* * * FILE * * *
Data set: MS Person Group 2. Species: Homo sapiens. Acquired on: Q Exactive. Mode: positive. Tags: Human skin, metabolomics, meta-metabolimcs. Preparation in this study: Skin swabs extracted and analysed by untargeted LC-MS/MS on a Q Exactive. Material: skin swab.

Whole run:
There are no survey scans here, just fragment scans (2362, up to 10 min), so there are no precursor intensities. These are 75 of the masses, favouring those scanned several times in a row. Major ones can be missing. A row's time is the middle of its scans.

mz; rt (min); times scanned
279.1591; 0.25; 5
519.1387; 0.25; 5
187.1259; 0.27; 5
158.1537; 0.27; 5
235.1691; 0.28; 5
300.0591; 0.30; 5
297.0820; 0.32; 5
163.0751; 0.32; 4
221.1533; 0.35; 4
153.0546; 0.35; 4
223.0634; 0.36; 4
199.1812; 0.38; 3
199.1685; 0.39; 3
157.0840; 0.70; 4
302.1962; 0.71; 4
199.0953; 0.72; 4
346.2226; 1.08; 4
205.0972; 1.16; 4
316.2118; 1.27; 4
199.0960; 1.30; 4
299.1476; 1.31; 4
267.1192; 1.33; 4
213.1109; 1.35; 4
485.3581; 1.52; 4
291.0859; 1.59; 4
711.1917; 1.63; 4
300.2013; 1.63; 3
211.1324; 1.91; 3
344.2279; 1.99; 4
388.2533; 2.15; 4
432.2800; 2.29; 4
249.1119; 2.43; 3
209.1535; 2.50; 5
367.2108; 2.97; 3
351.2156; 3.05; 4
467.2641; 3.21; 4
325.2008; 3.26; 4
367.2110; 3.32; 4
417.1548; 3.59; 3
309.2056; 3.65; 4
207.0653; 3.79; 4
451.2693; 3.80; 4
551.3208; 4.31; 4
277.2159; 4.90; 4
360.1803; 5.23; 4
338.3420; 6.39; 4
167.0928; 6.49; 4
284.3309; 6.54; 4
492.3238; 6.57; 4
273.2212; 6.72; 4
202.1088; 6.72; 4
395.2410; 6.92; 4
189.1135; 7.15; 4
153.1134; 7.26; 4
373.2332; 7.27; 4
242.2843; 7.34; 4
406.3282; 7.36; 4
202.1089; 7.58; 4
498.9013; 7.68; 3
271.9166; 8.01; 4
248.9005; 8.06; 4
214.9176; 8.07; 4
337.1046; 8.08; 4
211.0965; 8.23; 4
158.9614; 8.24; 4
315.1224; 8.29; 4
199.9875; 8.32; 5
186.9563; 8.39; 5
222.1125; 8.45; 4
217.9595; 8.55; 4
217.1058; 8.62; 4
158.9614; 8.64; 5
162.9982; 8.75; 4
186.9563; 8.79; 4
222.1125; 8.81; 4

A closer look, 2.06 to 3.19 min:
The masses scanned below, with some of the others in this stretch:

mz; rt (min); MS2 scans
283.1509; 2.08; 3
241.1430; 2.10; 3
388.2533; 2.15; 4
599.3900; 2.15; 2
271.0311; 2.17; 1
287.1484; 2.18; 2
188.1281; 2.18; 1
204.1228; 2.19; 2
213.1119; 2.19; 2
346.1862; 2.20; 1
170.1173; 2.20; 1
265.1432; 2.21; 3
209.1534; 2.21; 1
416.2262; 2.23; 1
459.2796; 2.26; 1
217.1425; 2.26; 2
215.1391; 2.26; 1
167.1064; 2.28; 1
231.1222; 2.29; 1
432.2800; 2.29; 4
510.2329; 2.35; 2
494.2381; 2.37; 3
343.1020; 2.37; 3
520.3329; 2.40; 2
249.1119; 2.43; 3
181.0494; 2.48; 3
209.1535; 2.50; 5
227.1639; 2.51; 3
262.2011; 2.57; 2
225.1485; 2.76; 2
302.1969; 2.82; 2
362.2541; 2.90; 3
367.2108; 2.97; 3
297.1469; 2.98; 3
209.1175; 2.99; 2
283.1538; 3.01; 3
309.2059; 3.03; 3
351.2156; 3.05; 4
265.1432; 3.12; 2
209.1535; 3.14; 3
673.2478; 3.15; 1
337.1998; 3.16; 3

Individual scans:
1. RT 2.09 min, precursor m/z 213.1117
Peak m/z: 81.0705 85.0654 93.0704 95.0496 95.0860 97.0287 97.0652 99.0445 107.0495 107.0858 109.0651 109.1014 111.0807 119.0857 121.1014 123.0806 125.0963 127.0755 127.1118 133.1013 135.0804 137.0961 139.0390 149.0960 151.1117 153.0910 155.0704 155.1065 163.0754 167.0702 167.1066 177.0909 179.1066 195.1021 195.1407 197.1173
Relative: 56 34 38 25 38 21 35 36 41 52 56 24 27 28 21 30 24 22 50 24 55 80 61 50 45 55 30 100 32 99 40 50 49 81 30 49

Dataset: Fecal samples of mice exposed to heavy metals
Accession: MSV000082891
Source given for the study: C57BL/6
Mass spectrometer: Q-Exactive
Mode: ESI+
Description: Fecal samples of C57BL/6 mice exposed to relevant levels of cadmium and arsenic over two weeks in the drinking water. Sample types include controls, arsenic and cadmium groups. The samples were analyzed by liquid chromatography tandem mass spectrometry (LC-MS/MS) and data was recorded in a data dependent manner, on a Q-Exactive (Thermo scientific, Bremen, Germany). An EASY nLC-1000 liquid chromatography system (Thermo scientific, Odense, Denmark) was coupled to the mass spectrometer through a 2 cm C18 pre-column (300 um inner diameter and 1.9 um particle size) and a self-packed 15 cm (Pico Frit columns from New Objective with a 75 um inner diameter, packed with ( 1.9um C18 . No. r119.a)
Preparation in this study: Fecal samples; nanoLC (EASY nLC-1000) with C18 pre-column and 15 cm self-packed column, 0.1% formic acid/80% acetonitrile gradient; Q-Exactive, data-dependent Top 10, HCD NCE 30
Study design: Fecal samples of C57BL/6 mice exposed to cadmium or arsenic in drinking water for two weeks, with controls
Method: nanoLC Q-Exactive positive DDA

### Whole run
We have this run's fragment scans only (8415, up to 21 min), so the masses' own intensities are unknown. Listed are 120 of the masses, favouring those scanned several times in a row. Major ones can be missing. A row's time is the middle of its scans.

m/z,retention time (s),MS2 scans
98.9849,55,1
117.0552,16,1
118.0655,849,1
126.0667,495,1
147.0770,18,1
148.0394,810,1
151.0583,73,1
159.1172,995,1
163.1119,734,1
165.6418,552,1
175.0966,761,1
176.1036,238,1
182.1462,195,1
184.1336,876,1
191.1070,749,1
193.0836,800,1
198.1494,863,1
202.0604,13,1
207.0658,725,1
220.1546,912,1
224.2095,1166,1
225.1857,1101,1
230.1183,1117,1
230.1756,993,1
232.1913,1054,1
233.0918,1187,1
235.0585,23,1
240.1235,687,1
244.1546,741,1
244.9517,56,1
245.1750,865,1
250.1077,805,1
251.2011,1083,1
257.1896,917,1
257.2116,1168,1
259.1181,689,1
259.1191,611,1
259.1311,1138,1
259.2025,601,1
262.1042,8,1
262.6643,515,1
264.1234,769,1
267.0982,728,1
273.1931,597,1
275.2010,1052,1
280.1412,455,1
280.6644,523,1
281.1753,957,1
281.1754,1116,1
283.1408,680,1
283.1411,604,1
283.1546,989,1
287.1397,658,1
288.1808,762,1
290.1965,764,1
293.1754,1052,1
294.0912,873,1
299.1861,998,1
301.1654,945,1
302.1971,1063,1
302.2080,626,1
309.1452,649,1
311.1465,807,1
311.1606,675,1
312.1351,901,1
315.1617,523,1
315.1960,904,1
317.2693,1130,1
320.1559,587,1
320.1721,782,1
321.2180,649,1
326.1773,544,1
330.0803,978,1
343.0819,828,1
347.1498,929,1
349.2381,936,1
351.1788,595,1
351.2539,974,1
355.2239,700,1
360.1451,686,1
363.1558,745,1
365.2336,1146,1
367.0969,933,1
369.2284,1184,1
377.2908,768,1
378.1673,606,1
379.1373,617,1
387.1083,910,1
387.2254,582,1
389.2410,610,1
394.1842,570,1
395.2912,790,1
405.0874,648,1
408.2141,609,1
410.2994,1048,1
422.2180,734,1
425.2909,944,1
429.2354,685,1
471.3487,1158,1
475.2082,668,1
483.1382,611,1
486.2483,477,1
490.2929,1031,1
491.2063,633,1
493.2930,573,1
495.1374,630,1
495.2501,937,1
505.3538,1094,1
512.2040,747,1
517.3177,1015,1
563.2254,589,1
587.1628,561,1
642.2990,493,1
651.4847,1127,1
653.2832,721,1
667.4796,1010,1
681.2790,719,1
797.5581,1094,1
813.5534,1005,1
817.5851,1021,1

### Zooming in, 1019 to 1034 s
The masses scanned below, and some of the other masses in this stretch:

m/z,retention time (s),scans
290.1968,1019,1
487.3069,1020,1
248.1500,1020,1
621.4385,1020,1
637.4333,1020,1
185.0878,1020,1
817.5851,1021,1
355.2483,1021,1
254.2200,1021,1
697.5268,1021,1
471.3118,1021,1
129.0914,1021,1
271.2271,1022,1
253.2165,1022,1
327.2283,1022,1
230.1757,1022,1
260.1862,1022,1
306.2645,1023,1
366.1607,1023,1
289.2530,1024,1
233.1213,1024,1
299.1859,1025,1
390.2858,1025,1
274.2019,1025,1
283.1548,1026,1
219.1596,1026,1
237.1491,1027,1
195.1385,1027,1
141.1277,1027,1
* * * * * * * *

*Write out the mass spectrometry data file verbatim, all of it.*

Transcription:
Data set: MS Person Group 2. Species: Homo sapiens. Acquired on: Q Exactive. Mode: positive. Tags: Human skin, metabolomics, meta-metabolimcs. Preparation in this study: Skin swabs extracted and analysed by untargeted LC-MS/MS on a Q Exactive. Material: skin swab.

Whole run:
There are no survey scans here, just fragment scans (2362, up to 10 min), so there are no precursor intensities. These are 75 of the masses, favouring those scanned several times in a row. Major ones can be missing. A row's time is the middle of its scans.

mz; rt (min); times scanned
279.1591; 0.25; 5
519.1387; 0.25; 5
187.1259; 0.27; 5
158.1537; 0.27; 5
235.1691; 0.28; 5
300.0591; 0.30; 5
297.0820; 0.32; 5
163.0751; 0.32; 4
221.1533; 0.35; 4
153.0546; 0.35; 4
223.0634; 0.36; 4
199.1812; 0.38; 3
199.1685; 0.39; 3
157.0840; 0.70; 4
302.1962; 0.71; 4
199.0953; 0.72; 4
346.2226; 1.08; 4
205.0972; 1.16; 4
316.2118; 1.27; 4
199.0960; 1.30; 4
299.1476; 1.31; 4
267.1192; 1.33; 4
213.1109; 1.35; 4
485.3581; 1.52; 4
291.0859; 1.59; 4
711.1917; 1.63; 4
300.2013; 1.63; 3
211.1324; 1.91; 3
344.2279; 1.99; 4
388.2533; 2.15; 4
432.2800; 2.29; 4
249.1119; 2.43; 3
209.1535; 2.50; 5
367.2108; 2.97; 3
351.2156; 3.05; 4
467.2641; 3.21; 4
325.2008; 3.26; 4
367.2110; 3.32; 4
417.1548; 3.59; 3
309.2056; 3.65; 4
207.0653; 3.79; 4
451.2693; 3.80; 4
551.3208; 4.31; 4
277.2159; 4.90; 4
360.1803; 5.23; 4
338.3420; 6.39; 4
167.0928; 6.49; 4
284.3309; 6.54; 4
492.3238; 6.57; 4
273.2212; 6.72; 4
202.1088; 6.72; 4
395.2410; 6.92; 4
189.1135; 7.15; 4
153.1134; 7.26; 4
373.2332; 7.27; 4
242.2843; 7.34; 4
406.3282; 7.36; 4
202.1089; 7.58; 4
498.9013; 7.68; 3
271.9166; 8.01; 4
248.9005; 8.06; 4
214.9176; 8.07; 4
337.1046; 8.08; 4
211.0965; 8.23; 4
158.9614; 8.24; 4
315.1224; 8.29; 4
199.9875; 8.32; 5
186.9563; 8.39; 5
222.1125; 8.45; 4
217.9595; 8.55; 4
217.1058; 8.62; 4
158.9614; 8.64; 5
162.9982; 8.75; 4
186.9563; 8.79; 4
222.1125; 8.81; 4

A closer look, 2.06 to 3.19 min:
The masses scanned below, with some of the others in this stretch:

mz; rt (min); MS2 scans
283.1509; 2.08; 3
241.1430; 2.10; 3
388.2533; 2.15; 4
599.3900; 2.15; 2
271.0311; 2.17; 1
287.1484; 2.18; 2
188.1281; 2.18; 1
204.1228; 2.19; 2
213.1119; 2.19; 2
346.1862; 2.20; 1
170.1173; 2.20; 1
265.1432; 2.21; 3
209.1534; 2.21; 1
416.2262; 2.23; 1
459.2796; 2.26; 1
217.1425; 2.26; 2
215.1391; 2.26; 1
167.1064; 2.28; 1
231.1222; 2.29; 1
432.2800; 2.29; 4
510.2329; 2.35; 2
494.2381; 2.37; 3
343.1020; 2.37; 3
520.3329; 2.40; 2
249.1119; 2.43; 3
181.0494; 2.48; 3
209.1535; 2.50; 5
227.1639; 2.51; 3
262.2011; 2.57; 2
225.1485; 2.76; 2
302.1969; 2.82; 2
362.2541; 2.90; 3
367.2108; 2.97; 3
297.1469; 2.98; 3
209.1175; 2.99; 2
283.1538; 3.01; 3
309.2059; 3.03; 3
351.2156; 3.05; 4
265.1432; 3.12; 2
209.1535; 3.14; 3
673.2478; 3.15; 1
337.1998; 3.16; 3

Individual scans:
1. RT 2.09 min, precursor m/z 213.1117
Peak m/z: 81.0705 85.0654 93.0704 95.0496 95.0860 97.0287 97.0652 99.0445 107.0495 107.0858 109.0651 109.1014 111.0807 119.0857 121.1014 123.0806 125.0963 127.0755 127.1118 133.1013 135.0804 137.0961 139.0390 149.0960 151.1117 153.0910 155.0704 155.1065 163.0754 167.0702 167.1066 177.0909 179.1066 195.1021 195.1407 197.1173
Relative: 56 34 38 25 38 21 35 36 41 52 56 24 27 28 21 30 24 22 50 24 55 80 61 50 45 55 30 100 32 99 40 50 49 81 30 49

Dataset: Fecal samples of mice exposed to heavy metals
Accession: MSV000082891
Source given for the study: C57BL/6
Mass spectrometer: Q-Exactive
Mode: ESI+
Description: Fecal samples of C57BL/6 mice exposed to relevant levels of cadmium and arsenic over two weeks in the drinking water. Sample types include controls, arsenic and cadmium groups. The samples were analyzed by liquid chromatography tandem mass spectrometry (LC-MS/MS) and data was recorded in a data dependent manner, on a Q-Exactive (Thermo scientific, Bremen, Germany). An EASY nLC-1000 liquid chromatography system (Thermo scientific, Odense, Denmark) was coupled to the mass spectrometer through a 2 cm C18 pre-column (300 um inner diameter and 1.9 um particle size) and a self-packed 15 cm (Pico Frit columns from New Objective with a 75 um inner diameter, packed with ( 1.9um C18 . No. r119.a)
Preparation in this study: Fecal samples; nanoLC (EASY nLC-1000) with C18 pre-column and 15 cm self-packed column, 0.1% formic acid/80% acetonitrile gradient; Q-Exactive, data-dependent Top 10, HCD NCE 30
Study design: Fecal samples of C57BL/6 mice exposed to cadmium or arsenic in drinking water for two weeks, with controls
Method: nanoLC Q-Exactive positive DDA

### Whole run
We have this run's fragment scans only (8415, up to 21 min), so the masses' own intensities are unknown. Listed are 120 of the masses, favouring those scanned several times in a row. Major ones can be missing. A row's time is the middle of its scans.

m/z,retention time (s),MS2 scans
98.9849,55,1
117.0552,16,1
118.0655,849,1
126.0667,495,1
147.0770,18,1
148.0394,810,1
151.0583,73,1
159.1172,995,1
163.1119,734,1
165.6418,552,1
175.0966,761,1
176.1036,238,1
182.1462,195,1
184.1336,876,1
191.1070,749,1
193.0836,800,1
198.1494,863,1
202.0604,13,1
207.0658,725,1
220.1546,912,1
224.2095,1166,1
225.1857,1101,1
230.1183,1117,1
230.1756,993,1
232.1913,1054,1
233.0918,1187,1
235.0585,23,1
240.1235,687,1
244.1546,741,1
244.9517,56,1
245.1750,865,1
250.1077,805,1
251.2011,1083,1
257.1896,917,1
257.2116,1168,1
259.1181,689,1
259.1191,611,1
259.1311,1138,1
259.2025,601,1
262.1042,8,1
262.6643,515,1
264.1234,769,1
267.0982,728,1
273.1931,597,1
275.2010,1052,1
280.1412,455,1
280.6644,523,1
281.1753,957,1
281.1754,1116,1
283.1408,680,1
283.1411,604,1
283.1546,989,1
287.1397,658,1
288.1808,762,1
290.1965,764,1
293.1754,1052,1
294.0912,873,1
299.1861,998,1
301.1654,945,1
302.1971,1063,1
302.2080,626,1
309.1452,649,1
311.1465,807,1
311.1606,675,1
312.1351,901,1
315.1617,523,1
315.1960,904,1
317.2693,1130,1
320.1559,587,1
320.1721,782,1
321.2180,649,1
326.1773,544,1
330.0803,978,1
343.0819,828,1
347.1498,929,1
349.2381,936,1
351.1788,595,1
351.2539,974,1
355.2239,700,1
360.1451,686,1
363.1558,745,1
365.2336,1146,1
367.0969,933,1
369.2284,1184,1
377.2908,768,1
378.1673,606,1
379.1373,617,1
387.1083,910,1
387.2254,582,1
389.2410,610,1
394.1842,570,1
395.2912,790,1
405.0874,648,1
408.2141,609,1
410.2994,1048,1
422.2180,734,1
425.2909,944,1
429.2354,685,1
471.3487,1158,1
475.2082,668,1
483.1382,611,1
486.2483,477,1
490.2929,1031,1
491.2063,633,1
493.2930,573,1
495.1374,630,1
495.2501,937,1
505.3538,1094,1
512.2040,747,1
517.3177,1015,1
563.2254,589,1
587.1628,561,1
642.2990,493,1
651.4847,1127,1
653.2832,721,1
667.4796,1010,1
681.2790,719,1
797.5581,1094,1
813.5534,1005,1
817.5851,1021,1

### Zooming in, 1019 to 1034 s
The masses scanned below, and some of the other masses in this stretch:

m/z,retention time (s),scans
290.1968,1019,1
487.3069,1020,1
248.1500,1020,1
621.4385,1020,1
637.4333,1020,1
185.0878,1020,1
817.5851,1021,1
355.2483,1021,1
254.2200,1021,1
697.5268,1021,1
471.3118,1021,1
129.0914,1021,1
271.2271,1022,1
253.2165,1022,1
327.2283,1022,1
230.1757,1022,1
260.1862,1022,1
306.2645,1023,1
366.1607,1023,1
289.2530,1024,1
233.1213,1024,1
299.1859,1025,1
390.2858,1025,1
274.2019,1025,1
283.1548,1026,1
219.1596,1026,1
237.1491,1027,1
195.1385,1027,1
141.1277,1027,1